Intel GPU drivers now collect info like 'how you use your computer,' but you can opt-out

Intel Arc GPUs.
Intel Arc GPUs. (Image credit: Intel)

What you need to know

  • Intel entered the discrete GPU space in 2022 with its Arc-series graphics line.
  • The latest Intel Arc GPU beta driver allows for telemetry collection.
  • AMD and NVIDIA have already been doing telemetry collection for a while. 
  • Intel's new service is on by default but you can opt out of it.

For the longest time when comparing Intel vs AMD vs NVIDIA against each other, it has been easy to focus on Intel and AMD as the CPU manufacturers followed by AMD and NVIDIA as the go-to GPU producers. However, just recently in 2022, Intel released its Arc-series of discrete GPUs, which, like AMD and NVIDIA's dedicated graphics cards, are powerful GPUs separate from the processor chip.  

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Intel CPU with motherboard socket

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Due to AMD and NVIDIA's headstart within the GPU market, Intel has taken great pains to help its Intel Arc catch up with its leading GPU competitors by releasing several drivers and updates for the GPUs. As part of this, team blue has finally done what both AMD and NVIDIA have been practicing by adding telemetry collection (usage data collection) via the 101.4578 beta drivers for Arc GPUs (thanks, TechPowerUp). Basically, this means that Intel GPUs can collect information including "how you use your computer." Intel specifically states that the following info is collected:

  • The categories of the websites you visit, but not the URL itself
  • How you use your computer
  • System information from your computer
  • Other devices in your computing environment

Usage information contains:

  • Software usage: for example, frequency and duration of application usage such as Intel Driver & Support Assistant, but not the application content itself such as specific actions or keyboard input. 
  • Feature usage: for example, how much RAM you usually use or your laptop's average battery life.
  • Other devices in your computing environment
    • The categories of websites you visit, but not the URL itself, includes iniversal plug and play devices and devices that broadcast information to your computer on a local area network: for example, smart TV model and vendor information, and video streaming devices.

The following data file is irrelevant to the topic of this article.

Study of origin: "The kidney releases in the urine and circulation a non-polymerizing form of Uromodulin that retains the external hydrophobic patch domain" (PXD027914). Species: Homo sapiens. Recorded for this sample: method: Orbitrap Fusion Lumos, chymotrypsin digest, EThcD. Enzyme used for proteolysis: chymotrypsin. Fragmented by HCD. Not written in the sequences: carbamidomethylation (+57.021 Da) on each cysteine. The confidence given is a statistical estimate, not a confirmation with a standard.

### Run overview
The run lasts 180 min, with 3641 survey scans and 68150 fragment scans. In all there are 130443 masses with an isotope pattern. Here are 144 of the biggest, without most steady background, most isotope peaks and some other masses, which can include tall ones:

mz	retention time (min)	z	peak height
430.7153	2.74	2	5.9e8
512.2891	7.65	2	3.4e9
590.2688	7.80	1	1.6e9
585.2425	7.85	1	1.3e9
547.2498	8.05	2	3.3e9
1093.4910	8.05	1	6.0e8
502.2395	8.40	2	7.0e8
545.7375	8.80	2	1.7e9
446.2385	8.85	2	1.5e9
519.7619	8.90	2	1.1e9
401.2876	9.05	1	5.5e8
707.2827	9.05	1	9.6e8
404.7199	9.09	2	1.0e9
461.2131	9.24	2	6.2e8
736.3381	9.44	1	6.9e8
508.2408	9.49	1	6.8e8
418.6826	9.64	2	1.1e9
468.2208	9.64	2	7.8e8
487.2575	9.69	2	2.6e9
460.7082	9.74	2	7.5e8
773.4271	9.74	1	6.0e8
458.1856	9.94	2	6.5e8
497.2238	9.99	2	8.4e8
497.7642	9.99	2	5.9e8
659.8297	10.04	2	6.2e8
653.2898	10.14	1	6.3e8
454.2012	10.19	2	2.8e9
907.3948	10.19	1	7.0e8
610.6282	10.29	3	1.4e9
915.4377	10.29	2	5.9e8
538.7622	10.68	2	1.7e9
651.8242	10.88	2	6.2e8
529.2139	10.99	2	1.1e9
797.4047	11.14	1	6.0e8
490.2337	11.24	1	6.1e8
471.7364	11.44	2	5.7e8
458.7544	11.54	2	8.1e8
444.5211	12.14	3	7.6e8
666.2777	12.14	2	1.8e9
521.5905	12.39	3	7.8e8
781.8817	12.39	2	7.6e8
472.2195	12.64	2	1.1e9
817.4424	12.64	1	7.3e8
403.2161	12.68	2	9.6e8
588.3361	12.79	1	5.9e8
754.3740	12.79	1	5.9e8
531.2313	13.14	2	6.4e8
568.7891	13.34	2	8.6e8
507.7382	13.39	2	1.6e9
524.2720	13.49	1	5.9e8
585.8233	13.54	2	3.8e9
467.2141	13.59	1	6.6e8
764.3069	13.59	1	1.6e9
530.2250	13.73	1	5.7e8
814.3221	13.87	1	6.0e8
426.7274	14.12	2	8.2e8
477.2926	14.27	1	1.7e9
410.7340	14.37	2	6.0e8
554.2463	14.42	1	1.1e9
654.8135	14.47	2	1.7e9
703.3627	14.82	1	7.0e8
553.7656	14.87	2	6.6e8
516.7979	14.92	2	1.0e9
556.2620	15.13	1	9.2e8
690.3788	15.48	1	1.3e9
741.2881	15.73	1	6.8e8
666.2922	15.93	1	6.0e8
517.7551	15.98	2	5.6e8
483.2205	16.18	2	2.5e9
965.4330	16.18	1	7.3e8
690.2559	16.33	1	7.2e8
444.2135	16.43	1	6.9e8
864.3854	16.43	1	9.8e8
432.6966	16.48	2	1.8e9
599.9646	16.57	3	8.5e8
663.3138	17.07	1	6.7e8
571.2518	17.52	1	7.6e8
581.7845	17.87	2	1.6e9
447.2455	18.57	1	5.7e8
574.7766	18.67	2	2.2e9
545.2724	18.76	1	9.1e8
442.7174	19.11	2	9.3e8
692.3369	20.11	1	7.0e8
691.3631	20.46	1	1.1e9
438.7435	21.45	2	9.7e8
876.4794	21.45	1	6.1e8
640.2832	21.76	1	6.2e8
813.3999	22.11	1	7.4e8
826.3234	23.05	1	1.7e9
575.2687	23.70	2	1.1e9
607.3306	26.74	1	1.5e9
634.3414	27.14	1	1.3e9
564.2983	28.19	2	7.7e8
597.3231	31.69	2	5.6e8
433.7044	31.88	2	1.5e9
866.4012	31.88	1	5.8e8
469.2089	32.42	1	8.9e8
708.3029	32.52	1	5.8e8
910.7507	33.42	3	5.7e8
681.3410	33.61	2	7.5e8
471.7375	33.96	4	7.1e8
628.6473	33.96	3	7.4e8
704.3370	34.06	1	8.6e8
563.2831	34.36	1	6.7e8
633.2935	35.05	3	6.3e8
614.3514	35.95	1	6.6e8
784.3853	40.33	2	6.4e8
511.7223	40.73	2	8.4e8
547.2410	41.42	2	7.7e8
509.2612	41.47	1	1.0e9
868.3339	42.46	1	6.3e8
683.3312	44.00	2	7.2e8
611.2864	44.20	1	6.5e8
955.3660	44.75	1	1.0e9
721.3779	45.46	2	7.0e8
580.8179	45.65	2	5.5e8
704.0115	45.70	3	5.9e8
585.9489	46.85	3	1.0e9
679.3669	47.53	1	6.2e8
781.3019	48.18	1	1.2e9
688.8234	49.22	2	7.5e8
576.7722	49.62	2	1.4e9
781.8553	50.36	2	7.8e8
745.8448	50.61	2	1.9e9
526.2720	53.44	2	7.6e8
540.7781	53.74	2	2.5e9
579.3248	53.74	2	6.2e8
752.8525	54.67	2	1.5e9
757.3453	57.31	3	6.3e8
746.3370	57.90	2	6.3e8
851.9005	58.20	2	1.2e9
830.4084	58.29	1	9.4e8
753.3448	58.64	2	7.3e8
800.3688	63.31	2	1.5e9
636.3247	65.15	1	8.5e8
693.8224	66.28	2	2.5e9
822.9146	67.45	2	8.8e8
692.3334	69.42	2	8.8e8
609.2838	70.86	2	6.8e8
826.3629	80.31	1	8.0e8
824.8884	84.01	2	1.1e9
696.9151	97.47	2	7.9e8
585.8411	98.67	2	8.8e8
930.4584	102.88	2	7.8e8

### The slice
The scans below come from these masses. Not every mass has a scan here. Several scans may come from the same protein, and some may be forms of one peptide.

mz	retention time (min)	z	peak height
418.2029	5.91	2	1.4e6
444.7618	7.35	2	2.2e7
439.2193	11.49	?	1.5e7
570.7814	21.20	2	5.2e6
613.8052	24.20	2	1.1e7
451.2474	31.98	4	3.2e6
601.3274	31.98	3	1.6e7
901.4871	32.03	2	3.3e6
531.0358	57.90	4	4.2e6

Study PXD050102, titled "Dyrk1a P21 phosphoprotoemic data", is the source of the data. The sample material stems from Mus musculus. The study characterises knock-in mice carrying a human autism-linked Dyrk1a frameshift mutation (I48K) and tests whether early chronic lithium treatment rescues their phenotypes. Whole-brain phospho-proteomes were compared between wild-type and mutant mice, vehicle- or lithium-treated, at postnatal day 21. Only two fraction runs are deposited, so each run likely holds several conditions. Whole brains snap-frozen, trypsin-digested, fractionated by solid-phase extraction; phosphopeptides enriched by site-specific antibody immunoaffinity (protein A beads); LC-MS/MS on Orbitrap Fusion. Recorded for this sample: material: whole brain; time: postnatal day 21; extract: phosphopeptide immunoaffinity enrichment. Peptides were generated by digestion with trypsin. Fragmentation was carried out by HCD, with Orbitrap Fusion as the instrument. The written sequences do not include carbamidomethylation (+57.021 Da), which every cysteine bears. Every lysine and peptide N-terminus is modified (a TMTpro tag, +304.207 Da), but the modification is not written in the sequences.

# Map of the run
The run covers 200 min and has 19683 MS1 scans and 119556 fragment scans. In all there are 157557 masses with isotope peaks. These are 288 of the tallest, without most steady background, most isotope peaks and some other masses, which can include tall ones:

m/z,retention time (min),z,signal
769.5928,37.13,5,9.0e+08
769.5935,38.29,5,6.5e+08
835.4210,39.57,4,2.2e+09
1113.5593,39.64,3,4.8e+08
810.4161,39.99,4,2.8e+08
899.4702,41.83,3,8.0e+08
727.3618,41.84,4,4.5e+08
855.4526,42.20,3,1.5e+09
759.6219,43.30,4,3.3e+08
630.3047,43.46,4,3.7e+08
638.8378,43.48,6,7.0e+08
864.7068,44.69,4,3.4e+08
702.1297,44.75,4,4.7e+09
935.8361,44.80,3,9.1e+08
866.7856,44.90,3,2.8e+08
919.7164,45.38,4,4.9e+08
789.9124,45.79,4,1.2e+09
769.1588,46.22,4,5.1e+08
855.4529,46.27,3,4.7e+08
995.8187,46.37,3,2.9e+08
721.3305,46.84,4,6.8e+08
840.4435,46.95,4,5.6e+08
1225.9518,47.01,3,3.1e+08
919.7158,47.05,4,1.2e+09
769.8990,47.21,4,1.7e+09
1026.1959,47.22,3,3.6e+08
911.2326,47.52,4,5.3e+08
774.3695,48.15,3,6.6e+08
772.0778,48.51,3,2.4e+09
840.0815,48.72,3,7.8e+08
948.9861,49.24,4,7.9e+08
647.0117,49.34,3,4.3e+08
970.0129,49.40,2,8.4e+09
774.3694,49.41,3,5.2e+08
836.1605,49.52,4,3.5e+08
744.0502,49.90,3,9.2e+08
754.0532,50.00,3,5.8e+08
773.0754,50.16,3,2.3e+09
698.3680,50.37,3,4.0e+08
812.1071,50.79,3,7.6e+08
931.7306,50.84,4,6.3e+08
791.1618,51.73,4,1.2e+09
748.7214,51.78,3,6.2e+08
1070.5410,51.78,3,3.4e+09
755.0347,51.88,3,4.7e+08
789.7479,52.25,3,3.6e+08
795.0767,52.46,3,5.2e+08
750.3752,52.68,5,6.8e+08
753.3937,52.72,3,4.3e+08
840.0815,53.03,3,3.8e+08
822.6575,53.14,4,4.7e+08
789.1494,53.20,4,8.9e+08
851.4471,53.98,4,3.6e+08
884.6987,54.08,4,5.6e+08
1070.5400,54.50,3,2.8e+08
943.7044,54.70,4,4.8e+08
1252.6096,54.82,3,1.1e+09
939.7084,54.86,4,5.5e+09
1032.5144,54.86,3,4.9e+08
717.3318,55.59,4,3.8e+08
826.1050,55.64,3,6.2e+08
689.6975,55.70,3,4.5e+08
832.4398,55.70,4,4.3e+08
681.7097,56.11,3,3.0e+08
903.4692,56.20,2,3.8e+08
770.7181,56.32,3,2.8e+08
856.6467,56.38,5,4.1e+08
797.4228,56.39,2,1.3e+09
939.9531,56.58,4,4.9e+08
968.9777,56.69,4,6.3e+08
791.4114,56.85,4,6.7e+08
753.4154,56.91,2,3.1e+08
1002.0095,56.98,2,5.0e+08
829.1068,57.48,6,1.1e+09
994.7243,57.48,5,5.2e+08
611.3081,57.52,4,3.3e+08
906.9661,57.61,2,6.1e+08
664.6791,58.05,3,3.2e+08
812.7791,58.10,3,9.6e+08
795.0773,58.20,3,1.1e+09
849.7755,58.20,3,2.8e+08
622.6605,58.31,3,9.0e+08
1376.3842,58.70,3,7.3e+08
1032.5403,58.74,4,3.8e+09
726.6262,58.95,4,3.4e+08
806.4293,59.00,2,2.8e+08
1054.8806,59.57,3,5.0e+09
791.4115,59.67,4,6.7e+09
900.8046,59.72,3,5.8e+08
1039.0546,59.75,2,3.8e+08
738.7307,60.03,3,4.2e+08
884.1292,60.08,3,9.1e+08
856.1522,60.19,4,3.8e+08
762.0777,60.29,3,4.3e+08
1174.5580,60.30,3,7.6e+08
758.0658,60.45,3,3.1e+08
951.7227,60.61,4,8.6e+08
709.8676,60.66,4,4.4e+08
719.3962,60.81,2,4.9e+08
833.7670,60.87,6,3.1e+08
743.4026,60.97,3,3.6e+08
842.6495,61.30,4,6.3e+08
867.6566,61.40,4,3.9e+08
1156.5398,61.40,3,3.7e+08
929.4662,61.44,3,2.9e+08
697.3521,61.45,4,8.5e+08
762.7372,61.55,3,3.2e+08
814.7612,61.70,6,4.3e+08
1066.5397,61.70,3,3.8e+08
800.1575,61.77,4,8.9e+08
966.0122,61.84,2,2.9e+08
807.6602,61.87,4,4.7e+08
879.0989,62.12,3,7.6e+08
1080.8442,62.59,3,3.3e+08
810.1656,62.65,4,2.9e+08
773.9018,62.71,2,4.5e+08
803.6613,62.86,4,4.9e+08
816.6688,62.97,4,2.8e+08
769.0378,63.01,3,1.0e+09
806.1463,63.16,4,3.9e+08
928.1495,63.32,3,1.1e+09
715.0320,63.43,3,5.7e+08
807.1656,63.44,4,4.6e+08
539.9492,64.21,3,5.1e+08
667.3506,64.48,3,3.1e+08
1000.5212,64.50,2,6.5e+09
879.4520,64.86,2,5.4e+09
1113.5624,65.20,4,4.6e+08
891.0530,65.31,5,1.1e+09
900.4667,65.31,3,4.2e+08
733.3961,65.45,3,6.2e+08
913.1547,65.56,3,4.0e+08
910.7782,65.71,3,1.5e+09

• The Categories of websites you visit, but not the URL itself
    • The information collected includes categorized web browsing history that shows how long and how often you visited specific categories of sites (i.e. social media, personal finance, or news). All site visits are classified into one of 30 categories. We do not collect URLs, web pages titles, or user-specific content without explicit permission from you.

Collected system information contains, but is not limited to:

  • Your device manufacturer
  • CPU model
  • Memory and display configuration
  • OS version

The Intel Computing Improvement Program has its own landing page in which the company explains why it would like users to participate in telemetry collection. The reasons sighted mainly state that this service helps the company see how well their products perform over time, determine product usefulness, and detect any product issues.

As explained by TechPowerUp, it's worth noting that telemetry collection is on Intel GPU drivers by default, however, users can easily opt out of it during the driver installation process. This is nice considering that NVIDIA doesn't give the option or even alert you to the fact that it is also gathering information. Meanwhile, AMD also gives you the option of opting in during its installation process and you can even read up on what info it is gathering.

Windows Central's take

Intel Arc on desktop. (Image credit: Intel)

These days, it's actually very common for most software that you're using to gather information about you and your usage habits, so it's not at all surprising that Intel is following suit. Still, data collection is obviously a bit unsettling and can make it feel like Big Brother is watching you. So it's always good when a company like Intel is transparent about its telemetry collection service and gives you the right to opt-out. Really, the fact that Intel is so upfront about this service and makes it easy to opt out right during driver installation is especially good and lends trust to its reputation. 

However, not all companies are so forthcoming with their data collection. It's imperative to see what kind of information any software is gathering from your devices. It's true that usage details can help a company produce better products and services if it utilizes the info it receives accurately. But it's also possible for a company to overstep and intrude on your privacy.

At any rate, Intel's honesty and easy opt-out helps me maintain a positive view of the company and could very well help team blue as it continues to compete against market leaders AMD and NVIDIA. 

Rebecca Spear
Editor and Reviewer

Self-professed gaming geek, Rebecca Spear, is one of Windows Central's editors and reviewers with a focus on gaming handhelds, PC gaming, and laptops. When she isn't checking out the latest games on Xbox Game Pass, PC, ROG Ally, or Steam Deck; she can be found digital drawing with a Wacom tablet. She's written thousands of articles with everything from editorials, reviews, previews, features, previews, and hardware reviews over the last few years. If you need information about anything gaming-related, her articles can help you out. She also loves testing game accessories and any new tech on the market. You can follow her @rrspear on X (formerly Twitter).